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Start The Week With A Good March

January 21, 2017
Written January 22+
Dear Diary, Friends, and Families,

On March 21st, at the age of 70,  I took part in my first street protest.  It was time.

It was a day of protests throughout the nation and the world, nominally in honor of Women's rights, but that was almost-universal code for protests against the newly elected U.S. president (who shall remain nameless -- kind of like how some news programs no longer focus on the perpetrator of mass shooting, only the victims.)  Fresno, at heart a smallish, conservative, farm city, had ours.  It was held outside the strip malls of the prosperous north part of town: Republican country, but decidedly a non-Republican crowd.
Organization seemed pretty ad hoc and undirected.  We attached ourselves to a bunch hanging at the book store Starbucks as signs were being prepared and plans made.  Group photos were completed and then the troupes marched off to the front-line street corner.

Out on the street, actually the sidewalk, the lively crowd organized, more or less, to wave at cars passing the intersection of Blackstone and Nees, the major commercial intersection of this part of town.  Many drivers honked and waved in support, but probably not all.  The negative drivers were simply ignored as the buoyant crowd had little hate or personal animosity showing.  Police crowd control was limited to one friendly guy who shooed me back onto the sidewalk.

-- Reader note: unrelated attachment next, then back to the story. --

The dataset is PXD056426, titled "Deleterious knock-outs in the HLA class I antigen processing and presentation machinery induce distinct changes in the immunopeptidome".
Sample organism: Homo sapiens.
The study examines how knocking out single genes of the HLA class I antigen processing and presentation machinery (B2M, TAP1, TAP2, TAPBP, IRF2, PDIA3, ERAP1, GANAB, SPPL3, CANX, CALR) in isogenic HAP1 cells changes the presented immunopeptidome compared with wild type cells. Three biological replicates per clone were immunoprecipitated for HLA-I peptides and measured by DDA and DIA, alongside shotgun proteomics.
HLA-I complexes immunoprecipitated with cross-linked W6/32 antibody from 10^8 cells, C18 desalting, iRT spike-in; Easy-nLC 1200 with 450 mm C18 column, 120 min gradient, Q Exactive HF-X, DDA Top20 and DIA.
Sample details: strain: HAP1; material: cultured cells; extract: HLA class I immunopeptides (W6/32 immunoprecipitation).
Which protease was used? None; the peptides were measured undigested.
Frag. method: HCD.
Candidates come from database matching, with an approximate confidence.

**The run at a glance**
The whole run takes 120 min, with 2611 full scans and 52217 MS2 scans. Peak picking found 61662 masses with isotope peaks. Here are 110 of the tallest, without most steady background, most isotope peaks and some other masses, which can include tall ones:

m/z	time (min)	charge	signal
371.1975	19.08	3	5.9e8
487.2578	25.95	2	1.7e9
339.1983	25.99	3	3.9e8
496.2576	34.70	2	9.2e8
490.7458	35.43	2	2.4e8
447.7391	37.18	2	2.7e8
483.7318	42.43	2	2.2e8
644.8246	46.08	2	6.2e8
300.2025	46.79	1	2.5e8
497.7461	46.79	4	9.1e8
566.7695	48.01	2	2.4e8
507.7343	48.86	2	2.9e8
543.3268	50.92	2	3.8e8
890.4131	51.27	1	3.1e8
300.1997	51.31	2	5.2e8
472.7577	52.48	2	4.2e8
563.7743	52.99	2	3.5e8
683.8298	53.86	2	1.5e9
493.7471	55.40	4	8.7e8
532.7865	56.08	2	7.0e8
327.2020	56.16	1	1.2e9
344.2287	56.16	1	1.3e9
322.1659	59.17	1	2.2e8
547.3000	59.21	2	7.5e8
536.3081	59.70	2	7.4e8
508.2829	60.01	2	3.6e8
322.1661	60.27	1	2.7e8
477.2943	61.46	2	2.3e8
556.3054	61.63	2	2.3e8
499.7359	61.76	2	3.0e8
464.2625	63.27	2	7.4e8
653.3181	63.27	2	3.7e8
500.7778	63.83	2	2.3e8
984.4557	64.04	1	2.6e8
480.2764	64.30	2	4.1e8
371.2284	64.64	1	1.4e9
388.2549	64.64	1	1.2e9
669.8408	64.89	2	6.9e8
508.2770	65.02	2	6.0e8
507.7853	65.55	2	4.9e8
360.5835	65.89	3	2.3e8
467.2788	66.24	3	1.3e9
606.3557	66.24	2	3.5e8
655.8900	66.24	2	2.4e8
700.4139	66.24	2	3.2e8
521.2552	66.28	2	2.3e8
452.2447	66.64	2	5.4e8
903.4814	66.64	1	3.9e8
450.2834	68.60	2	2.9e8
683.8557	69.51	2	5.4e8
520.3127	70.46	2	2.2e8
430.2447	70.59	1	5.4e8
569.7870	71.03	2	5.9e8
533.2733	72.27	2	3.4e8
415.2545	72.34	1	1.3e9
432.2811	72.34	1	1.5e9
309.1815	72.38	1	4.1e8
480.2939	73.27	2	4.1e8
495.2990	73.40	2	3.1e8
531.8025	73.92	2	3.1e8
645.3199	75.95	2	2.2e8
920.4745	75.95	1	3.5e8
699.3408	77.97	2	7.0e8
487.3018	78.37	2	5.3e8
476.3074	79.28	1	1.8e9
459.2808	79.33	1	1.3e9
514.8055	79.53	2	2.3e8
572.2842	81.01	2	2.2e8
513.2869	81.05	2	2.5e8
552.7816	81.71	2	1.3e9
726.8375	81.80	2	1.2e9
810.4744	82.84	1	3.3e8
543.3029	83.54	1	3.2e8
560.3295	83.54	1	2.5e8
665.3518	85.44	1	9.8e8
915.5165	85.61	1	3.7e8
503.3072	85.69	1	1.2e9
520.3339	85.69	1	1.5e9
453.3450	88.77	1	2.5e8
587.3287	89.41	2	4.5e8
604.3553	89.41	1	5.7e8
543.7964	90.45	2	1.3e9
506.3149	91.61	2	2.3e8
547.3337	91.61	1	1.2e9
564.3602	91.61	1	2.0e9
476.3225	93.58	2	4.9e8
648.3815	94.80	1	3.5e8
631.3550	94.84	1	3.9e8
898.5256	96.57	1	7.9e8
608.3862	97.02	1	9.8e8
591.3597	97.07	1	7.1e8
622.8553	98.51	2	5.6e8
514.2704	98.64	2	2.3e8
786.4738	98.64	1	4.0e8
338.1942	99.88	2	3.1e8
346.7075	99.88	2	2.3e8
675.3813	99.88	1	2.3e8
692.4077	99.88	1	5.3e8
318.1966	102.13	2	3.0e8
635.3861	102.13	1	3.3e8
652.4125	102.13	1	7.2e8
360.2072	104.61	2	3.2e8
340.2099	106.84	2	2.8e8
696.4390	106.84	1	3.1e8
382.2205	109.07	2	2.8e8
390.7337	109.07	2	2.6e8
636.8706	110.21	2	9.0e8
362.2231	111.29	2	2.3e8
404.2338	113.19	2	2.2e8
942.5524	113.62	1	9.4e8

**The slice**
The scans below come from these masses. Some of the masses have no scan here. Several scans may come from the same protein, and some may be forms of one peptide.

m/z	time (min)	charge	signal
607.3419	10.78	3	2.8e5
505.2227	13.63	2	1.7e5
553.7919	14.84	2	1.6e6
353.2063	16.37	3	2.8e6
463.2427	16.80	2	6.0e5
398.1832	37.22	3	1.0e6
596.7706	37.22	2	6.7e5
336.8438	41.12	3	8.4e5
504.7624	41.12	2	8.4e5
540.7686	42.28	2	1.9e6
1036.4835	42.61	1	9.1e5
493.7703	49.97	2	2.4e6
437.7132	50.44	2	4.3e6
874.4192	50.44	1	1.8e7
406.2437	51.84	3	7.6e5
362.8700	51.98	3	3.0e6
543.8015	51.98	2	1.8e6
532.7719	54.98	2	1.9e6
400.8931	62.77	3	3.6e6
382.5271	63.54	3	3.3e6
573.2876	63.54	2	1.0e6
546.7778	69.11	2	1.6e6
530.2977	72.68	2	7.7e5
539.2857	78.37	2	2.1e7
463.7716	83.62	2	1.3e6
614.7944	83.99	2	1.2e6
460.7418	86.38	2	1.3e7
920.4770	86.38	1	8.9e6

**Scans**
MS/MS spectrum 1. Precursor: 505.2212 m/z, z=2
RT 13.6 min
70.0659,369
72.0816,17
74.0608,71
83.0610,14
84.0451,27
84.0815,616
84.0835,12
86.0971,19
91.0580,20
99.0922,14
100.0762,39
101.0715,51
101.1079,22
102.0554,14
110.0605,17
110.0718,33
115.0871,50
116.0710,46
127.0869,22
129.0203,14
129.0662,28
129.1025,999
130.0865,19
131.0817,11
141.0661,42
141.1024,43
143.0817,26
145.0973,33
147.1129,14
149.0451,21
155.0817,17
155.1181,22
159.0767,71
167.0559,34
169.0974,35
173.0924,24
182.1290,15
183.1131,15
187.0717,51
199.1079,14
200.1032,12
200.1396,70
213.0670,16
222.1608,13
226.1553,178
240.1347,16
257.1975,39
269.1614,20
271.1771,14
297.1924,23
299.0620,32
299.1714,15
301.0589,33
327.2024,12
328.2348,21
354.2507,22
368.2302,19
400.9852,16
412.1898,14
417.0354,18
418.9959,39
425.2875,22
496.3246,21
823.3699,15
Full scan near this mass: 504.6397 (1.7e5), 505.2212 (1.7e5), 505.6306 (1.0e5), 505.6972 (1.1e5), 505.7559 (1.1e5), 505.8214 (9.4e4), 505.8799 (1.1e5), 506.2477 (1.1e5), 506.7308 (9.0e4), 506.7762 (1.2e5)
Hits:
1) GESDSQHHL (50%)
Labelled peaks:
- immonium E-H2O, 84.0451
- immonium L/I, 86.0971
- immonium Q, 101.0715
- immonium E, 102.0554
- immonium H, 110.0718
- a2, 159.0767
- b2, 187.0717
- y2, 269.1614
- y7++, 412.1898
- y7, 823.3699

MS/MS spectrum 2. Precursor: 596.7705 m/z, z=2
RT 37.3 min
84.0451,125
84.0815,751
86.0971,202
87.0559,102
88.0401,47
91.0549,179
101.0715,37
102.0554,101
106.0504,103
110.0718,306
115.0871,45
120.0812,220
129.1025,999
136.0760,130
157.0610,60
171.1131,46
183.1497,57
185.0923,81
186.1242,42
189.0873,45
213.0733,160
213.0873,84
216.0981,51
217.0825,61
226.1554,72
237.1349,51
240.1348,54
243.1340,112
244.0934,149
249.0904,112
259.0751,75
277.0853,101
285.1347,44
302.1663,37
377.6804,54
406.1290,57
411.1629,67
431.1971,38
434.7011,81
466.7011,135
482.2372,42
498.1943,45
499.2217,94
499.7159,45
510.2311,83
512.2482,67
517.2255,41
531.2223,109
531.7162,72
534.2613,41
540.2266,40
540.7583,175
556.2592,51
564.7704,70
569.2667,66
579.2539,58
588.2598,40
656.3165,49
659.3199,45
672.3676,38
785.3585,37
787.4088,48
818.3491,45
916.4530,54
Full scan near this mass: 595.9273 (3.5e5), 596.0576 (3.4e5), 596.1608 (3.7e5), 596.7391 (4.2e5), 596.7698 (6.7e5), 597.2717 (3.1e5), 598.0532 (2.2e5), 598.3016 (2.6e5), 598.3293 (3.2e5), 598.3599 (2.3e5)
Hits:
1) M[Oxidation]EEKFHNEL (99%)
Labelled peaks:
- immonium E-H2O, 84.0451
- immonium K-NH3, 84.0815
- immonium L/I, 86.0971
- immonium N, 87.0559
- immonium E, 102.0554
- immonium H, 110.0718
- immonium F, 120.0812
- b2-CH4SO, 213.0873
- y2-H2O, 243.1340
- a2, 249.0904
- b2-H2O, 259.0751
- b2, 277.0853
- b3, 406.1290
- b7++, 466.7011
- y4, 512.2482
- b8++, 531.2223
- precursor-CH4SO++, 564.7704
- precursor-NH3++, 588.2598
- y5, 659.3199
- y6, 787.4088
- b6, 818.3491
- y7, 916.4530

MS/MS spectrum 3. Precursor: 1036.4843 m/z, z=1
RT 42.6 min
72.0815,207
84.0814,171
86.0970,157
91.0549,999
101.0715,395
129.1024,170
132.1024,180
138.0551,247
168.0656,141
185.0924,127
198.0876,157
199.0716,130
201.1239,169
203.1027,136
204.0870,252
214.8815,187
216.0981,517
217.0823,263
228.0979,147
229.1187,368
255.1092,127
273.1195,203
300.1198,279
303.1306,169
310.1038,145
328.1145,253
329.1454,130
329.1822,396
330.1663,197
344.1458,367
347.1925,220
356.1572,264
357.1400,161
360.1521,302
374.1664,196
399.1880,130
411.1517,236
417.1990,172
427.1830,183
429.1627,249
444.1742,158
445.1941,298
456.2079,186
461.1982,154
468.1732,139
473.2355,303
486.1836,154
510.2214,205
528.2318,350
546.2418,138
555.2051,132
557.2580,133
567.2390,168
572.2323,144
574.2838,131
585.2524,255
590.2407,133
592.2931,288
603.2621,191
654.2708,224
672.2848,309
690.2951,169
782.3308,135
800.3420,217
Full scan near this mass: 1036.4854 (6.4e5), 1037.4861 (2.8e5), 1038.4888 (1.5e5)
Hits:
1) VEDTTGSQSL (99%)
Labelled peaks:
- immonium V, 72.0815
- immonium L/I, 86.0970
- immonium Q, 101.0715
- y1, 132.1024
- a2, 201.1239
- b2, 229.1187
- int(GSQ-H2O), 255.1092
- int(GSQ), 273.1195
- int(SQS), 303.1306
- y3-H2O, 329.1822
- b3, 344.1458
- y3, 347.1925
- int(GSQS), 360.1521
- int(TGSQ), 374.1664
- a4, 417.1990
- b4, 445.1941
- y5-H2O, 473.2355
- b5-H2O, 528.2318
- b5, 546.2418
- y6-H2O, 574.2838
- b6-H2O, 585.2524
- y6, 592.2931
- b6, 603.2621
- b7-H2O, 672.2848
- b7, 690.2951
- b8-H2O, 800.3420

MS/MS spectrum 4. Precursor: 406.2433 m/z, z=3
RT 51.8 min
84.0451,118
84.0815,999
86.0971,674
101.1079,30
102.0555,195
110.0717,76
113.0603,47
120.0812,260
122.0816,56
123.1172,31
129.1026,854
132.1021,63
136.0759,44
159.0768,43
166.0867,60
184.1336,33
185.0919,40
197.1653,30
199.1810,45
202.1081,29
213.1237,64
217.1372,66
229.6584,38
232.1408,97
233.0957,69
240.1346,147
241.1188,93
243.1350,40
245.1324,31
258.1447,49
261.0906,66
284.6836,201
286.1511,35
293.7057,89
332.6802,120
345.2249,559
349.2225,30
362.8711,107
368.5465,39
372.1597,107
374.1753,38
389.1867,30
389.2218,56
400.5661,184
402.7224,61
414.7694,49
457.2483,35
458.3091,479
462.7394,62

Eventually, the sidewalk crowd started moving in a large oval, north on our side of the street, across Blackstone when the pedestrian light allowed, south on the other side, and back across again.  Always following lights.  Always letting shoppers into the parking lots.  For two hours, Fresno protested, in a positive, small-town way.  Pretty impressive, all in all.

But the best part of it all were the signs, mostly hand made, personal, and reflecting sentiments common in parts of America today.

My favorites: "tweet ... with Respect", mendacity (an intellectual crowd indeed), a "pissed-off" grandmother, and a young mother marching for and with her baby.

Some signs were more pointed.  Jefferson's words on the need to resist unjust laws was a popular theme.

Other messages called for thinking, impeaching, and a laugh or two.

Kids made some of the most impressive signs, often featuring "Girl Power", in the shadow of Princess Leia's call for resistance.

So, now that we have started some political activism, maybe we will indeed join The Resistance.  You?

John and Marianne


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